Our initial theory was that the market structure would tend towards a single winner per credit score segment — like a Chime or Earnin for subprime, Upgrade or Credit Karma for nearprime, and a fast growing player like HMBradley in prime. The size of audiences in the US (34% subprime, 21% nearprime, 45% prime) implies the potential for $100B+ outcomes as these players consolidate market share across geographies and affinity groups. However, this theory has been challenged as we’ve seen the rapid rise of players like Current, who are focusing on younger, underserved consumers with a purpose-built product and strong marketing approach, and emerging as formidable competitors to players like Chime.
And notably, the subprime customers of today won’t be the subprime customers of tomorrow. Companies like SoFi have invented terms like HENRY (High Earner, Not Rich Yet) to delineate segments within broad credit bands like “subprime” with very specific needs. After all, a subprime student with a thin file is very different from a subprime individual that’s made a “credit fumble” and is now working to restore their score. These sub-segments demand purpose-built products, and a company like Current can consolidate market share and achieve deep economics alongside Chime. The market size is enormous (130M US adults that earn $75k or less), and the opportunity for product-led growth (rather than economic subsidies to the user) makes this a tractable strategy for emerging players.
For every company to become a fintech company, 99% of these companies will need to select a partner bank to power the “fin” side of things.
While several large fintech companies have obtained (or have attempted to obtain) their own bank charters (e.g., Varo, Square, Figure), this is far from a common occurrence, given the amount of regulatory hurdles — FDIC approval, OCC approval, Federal Reserve approval. Most of the companies who have applied for their own bank charters have hit scale by partnering with existing banks.
As we’ve noted previously, there has been a partner bank boom, with 30+ partner banks representing hundreds of fintech relationships. While it’s become easier than ever to launch financial services products by partnering with one of these banks, or with a BaaS (banking as a service) provider, such as Synapse, picking the right bank partner for your specific needs and growth prospects is still challenging for companies.
Here are some of the key criteria to think through when selecting a partner bank:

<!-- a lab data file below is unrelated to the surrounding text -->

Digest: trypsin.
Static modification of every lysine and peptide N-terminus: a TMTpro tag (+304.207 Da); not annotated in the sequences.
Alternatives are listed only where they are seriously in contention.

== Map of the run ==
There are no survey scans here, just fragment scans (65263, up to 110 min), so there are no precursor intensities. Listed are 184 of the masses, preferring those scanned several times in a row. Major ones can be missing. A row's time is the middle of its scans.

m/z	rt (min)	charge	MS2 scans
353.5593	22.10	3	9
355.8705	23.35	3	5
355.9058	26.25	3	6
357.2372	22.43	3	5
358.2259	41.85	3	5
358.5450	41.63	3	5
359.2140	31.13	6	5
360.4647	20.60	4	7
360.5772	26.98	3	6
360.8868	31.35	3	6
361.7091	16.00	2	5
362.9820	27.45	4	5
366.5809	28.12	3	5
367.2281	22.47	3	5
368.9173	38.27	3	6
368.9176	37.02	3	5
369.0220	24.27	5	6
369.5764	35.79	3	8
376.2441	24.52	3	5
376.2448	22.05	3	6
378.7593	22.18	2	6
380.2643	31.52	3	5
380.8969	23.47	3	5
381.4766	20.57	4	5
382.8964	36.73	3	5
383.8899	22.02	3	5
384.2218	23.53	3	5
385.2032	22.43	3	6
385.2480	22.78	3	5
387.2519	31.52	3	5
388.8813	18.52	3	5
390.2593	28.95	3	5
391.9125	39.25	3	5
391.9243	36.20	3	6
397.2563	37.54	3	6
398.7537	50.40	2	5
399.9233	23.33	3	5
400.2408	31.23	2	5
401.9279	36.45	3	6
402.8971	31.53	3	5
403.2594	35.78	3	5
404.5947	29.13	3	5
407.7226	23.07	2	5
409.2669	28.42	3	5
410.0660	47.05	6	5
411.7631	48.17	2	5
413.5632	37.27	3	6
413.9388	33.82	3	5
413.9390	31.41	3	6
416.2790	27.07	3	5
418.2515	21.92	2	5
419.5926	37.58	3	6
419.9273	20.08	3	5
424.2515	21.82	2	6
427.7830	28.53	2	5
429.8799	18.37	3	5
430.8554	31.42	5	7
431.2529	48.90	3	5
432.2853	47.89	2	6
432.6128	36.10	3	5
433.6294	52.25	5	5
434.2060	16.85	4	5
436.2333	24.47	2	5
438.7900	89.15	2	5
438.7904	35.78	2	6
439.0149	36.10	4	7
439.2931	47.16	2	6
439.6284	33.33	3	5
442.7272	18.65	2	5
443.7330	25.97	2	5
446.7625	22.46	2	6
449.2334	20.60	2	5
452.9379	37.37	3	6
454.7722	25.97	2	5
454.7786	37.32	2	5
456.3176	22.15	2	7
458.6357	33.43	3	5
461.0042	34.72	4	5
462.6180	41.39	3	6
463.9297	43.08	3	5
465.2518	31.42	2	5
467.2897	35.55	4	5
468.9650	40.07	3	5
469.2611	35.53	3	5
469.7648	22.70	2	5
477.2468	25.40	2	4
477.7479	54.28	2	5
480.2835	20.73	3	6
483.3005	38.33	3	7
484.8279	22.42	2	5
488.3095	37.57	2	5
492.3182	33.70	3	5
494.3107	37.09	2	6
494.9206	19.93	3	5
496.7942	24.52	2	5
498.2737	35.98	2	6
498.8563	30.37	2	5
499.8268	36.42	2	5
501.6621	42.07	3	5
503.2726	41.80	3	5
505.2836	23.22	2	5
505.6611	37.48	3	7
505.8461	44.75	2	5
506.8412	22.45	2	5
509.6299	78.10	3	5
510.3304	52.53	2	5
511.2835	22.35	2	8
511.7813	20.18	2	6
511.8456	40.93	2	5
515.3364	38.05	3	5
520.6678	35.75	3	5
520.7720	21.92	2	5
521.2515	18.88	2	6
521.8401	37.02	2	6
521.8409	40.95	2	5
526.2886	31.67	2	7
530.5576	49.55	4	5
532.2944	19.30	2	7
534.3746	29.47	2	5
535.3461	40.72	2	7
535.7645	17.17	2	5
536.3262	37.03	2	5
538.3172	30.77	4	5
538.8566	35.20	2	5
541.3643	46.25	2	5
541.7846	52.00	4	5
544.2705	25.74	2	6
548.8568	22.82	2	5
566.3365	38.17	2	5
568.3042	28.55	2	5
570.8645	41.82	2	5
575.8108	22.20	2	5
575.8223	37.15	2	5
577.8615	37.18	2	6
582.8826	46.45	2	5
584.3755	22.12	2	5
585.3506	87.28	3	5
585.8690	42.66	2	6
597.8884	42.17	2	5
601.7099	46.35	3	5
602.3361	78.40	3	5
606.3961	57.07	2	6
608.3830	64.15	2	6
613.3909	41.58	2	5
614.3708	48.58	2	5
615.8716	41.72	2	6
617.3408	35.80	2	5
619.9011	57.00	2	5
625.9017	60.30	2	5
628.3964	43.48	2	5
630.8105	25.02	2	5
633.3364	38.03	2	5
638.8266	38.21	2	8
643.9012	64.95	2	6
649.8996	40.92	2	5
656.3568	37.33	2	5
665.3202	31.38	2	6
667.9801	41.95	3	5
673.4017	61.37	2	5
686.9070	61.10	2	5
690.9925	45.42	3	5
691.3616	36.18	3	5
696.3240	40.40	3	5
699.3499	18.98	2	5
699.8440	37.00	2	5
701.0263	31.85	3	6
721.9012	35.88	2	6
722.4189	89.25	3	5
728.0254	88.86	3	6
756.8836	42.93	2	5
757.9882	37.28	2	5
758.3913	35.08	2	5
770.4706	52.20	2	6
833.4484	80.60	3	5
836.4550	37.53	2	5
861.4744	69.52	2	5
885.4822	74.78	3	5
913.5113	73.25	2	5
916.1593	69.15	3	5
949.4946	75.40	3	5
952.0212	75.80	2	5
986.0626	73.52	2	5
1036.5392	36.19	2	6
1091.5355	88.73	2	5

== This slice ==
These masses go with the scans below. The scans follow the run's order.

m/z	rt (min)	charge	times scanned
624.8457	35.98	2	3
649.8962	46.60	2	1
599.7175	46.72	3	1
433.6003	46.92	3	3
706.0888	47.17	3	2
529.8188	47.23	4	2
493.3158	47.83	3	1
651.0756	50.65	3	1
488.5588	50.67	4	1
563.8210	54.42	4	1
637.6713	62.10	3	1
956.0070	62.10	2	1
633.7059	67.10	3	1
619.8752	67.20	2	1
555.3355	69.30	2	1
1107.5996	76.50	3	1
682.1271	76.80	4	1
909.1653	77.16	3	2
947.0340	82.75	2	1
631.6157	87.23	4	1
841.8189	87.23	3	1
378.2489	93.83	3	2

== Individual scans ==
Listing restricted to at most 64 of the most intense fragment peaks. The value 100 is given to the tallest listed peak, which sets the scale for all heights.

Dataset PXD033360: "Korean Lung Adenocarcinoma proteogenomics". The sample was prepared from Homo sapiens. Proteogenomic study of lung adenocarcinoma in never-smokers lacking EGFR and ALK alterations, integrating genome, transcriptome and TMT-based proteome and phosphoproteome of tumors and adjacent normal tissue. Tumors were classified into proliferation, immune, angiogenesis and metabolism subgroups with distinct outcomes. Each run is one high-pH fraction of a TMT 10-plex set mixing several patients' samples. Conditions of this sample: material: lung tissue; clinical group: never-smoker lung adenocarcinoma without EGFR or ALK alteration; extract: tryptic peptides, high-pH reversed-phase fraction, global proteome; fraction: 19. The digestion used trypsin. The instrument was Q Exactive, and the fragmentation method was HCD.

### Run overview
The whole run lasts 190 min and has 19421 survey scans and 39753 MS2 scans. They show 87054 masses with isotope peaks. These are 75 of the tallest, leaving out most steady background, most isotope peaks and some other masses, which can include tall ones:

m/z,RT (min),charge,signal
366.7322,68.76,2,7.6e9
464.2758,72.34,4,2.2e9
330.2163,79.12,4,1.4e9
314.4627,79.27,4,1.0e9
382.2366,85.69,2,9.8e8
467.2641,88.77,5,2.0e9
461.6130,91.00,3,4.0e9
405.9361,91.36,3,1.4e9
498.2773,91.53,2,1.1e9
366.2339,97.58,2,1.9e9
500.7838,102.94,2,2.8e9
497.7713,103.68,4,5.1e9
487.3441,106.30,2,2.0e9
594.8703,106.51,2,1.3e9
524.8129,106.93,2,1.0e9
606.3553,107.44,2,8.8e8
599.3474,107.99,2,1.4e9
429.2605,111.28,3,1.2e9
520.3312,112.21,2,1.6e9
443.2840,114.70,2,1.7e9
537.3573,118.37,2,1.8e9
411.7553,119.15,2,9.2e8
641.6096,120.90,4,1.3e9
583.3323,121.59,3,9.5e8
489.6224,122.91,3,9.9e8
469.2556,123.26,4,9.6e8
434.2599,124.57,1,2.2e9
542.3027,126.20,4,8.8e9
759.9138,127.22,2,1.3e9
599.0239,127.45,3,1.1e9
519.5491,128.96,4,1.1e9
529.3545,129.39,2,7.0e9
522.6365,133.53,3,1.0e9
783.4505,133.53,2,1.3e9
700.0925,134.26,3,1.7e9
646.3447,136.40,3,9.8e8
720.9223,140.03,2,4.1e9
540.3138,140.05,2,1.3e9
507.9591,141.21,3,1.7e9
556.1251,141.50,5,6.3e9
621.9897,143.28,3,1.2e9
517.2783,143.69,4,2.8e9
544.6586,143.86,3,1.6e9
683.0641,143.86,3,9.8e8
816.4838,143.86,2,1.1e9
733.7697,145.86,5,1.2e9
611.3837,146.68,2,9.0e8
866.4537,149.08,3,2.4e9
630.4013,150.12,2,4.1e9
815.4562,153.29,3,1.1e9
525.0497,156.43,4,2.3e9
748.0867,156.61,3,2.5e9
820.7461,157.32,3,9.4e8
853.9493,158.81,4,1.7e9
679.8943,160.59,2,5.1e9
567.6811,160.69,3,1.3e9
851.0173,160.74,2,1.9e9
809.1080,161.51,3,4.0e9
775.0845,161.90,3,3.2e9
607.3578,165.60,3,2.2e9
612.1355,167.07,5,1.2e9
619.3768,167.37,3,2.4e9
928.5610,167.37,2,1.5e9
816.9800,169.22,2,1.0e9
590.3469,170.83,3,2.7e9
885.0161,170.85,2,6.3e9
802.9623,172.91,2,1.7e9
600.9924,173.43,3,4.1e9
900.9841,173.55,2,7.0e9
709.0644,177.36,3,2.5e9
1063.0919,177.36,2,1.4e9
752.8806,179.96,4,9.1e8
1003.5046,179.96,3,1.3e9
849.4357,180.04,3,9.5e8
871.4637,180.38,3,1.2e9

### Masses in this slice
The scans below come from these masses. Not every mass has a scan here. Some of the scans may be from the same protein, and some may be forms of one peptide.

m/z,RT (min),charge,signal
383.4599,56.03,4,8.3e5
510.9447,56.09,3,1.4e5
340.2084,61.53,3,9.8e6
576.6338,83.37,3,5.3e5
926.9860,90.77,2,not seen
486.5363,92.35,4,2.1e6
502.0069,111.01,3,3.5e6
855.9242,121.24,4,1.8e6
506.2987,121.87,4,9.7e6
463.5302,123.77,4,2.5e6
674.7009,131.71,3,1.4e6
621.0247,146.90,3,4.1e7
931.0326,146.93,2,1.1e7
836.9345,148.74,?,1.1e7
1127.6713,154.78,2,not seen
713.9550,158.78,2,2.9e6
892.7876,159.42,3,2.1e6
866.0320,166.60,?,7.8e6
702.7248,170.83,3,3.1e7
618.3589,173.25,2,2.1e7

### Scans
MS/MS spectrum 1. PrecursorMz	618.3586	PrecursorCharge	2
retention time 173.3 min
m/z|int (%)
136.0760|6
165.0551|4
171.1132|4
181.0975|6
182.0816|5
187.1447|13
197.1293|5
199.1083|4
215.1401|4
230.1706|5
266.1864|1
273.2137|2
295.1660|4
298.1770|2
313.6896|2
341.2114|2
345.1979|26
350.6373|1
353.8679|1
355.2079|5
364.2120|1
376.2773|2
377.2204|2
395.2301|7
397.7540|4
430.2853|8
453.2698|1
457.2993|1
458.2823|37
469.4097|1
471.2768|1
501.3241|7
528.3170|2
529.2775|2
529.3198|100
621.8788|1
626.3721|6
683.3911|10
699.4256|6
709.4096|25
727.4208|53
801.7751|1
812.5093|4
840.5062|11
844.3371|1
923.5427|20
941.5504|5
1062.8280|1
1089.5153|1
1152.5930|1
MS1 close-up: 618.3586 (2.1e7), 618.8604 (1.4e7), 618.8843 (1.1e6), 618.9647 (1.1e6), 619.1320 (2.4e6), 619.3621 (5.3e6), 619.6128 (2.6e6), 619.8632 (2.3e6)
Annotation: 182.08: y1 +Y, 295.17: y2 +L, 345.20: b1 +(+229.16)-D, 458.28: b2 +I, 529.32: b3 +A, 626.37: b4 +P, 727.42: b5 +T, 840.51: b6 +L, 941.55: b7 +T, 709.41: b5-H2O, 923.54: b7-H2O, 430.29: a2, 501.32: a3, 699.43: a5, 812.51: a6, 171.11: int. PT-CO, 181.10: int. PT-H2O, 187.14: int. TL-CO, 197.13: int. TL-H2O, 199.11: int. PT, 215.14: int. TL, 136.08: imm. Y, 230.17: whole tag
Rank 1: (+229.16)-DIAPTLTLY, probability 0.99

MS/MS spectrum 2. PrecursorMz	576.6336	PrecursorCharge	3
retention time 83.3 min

Future — a new media site by a16z — explores the tech that drives the future, as told by the people building it. Here are some of the must-reads on real estate, capital markets, and more:
How the Great Zoom Migration Upended the Housing Market
By Alex Rampell
COVID is spurring one of the most profound changes in commercial and residential real estate in the last 100 years by decoupling employment from location. And the effect won’t just be real estate prices; it will likely have far-reaching second-order effects on families, education, wealth inequality, salaries, and more.
A Quick Pulse Check on Direct Listings
By Scott Kupor
There’s been significant buzz around the idea of direct listings, yet in the past three years only six companies have gone public via direct listing (less than 1% of IPOs in that timeframe). a16z’s Scott Kupor demystifies the data and takes a closer look at what’s working and what we’ve learned so far.
Speculation is Necessary. Governments Can Help.
By Jamie Catherwood
From transatlantic cables to railroads to modern day crypto, Jamie Catherwood argues that the act of speculation is key for driving economic growth and prosperity at the national level.
Zillow Taps AI to Improve Its Home Value Estimates (WIRED)
During the pandemic, millions of Americans bought new houses, driving inventory down to record lows and prices to record highs. Zillow rolled out a new product to make cash offers using an algorithm to predict and price homes and extend cash offers to home buyers without ever sending someone into appraise.
Uruguay Gets Its First Billionaires with U.S. Fintech IPO (Bloomberg)
The cross-border payments company DLocal becomes Uruguay’s first “unicorn” as it makes its public debut on the NASDAQ.
Deutsche Bank Jumps Back into Payments With Fiserv Deal (WSJ)
After giving up its payments ambitions a decade ago, the largest lender in Germany inked a deal with US-based Fiserv to offer payment services via Clover to its 800,000 small business customers.
Visa, the Original Protocol Business (Business Breakdowns)
Listen to a16z’s Alex Rampell in conversation with Patrick O’Shaughnessy as they cover Visa’s business model, unique history, and potential threats from other businesses and macroeconomic forces.
Bonus: Listen to Plaid CEO Zach Perret talk about seed stage survival, the abandoned M&A with Visa, and the fintech trends behind Plaid’s success on this episode of The Good Time Show.
David Haber becomes a16z’s newest general partner on the fintech investing team
Jeeves global expense management
SpotOn full-stack point of sale and business management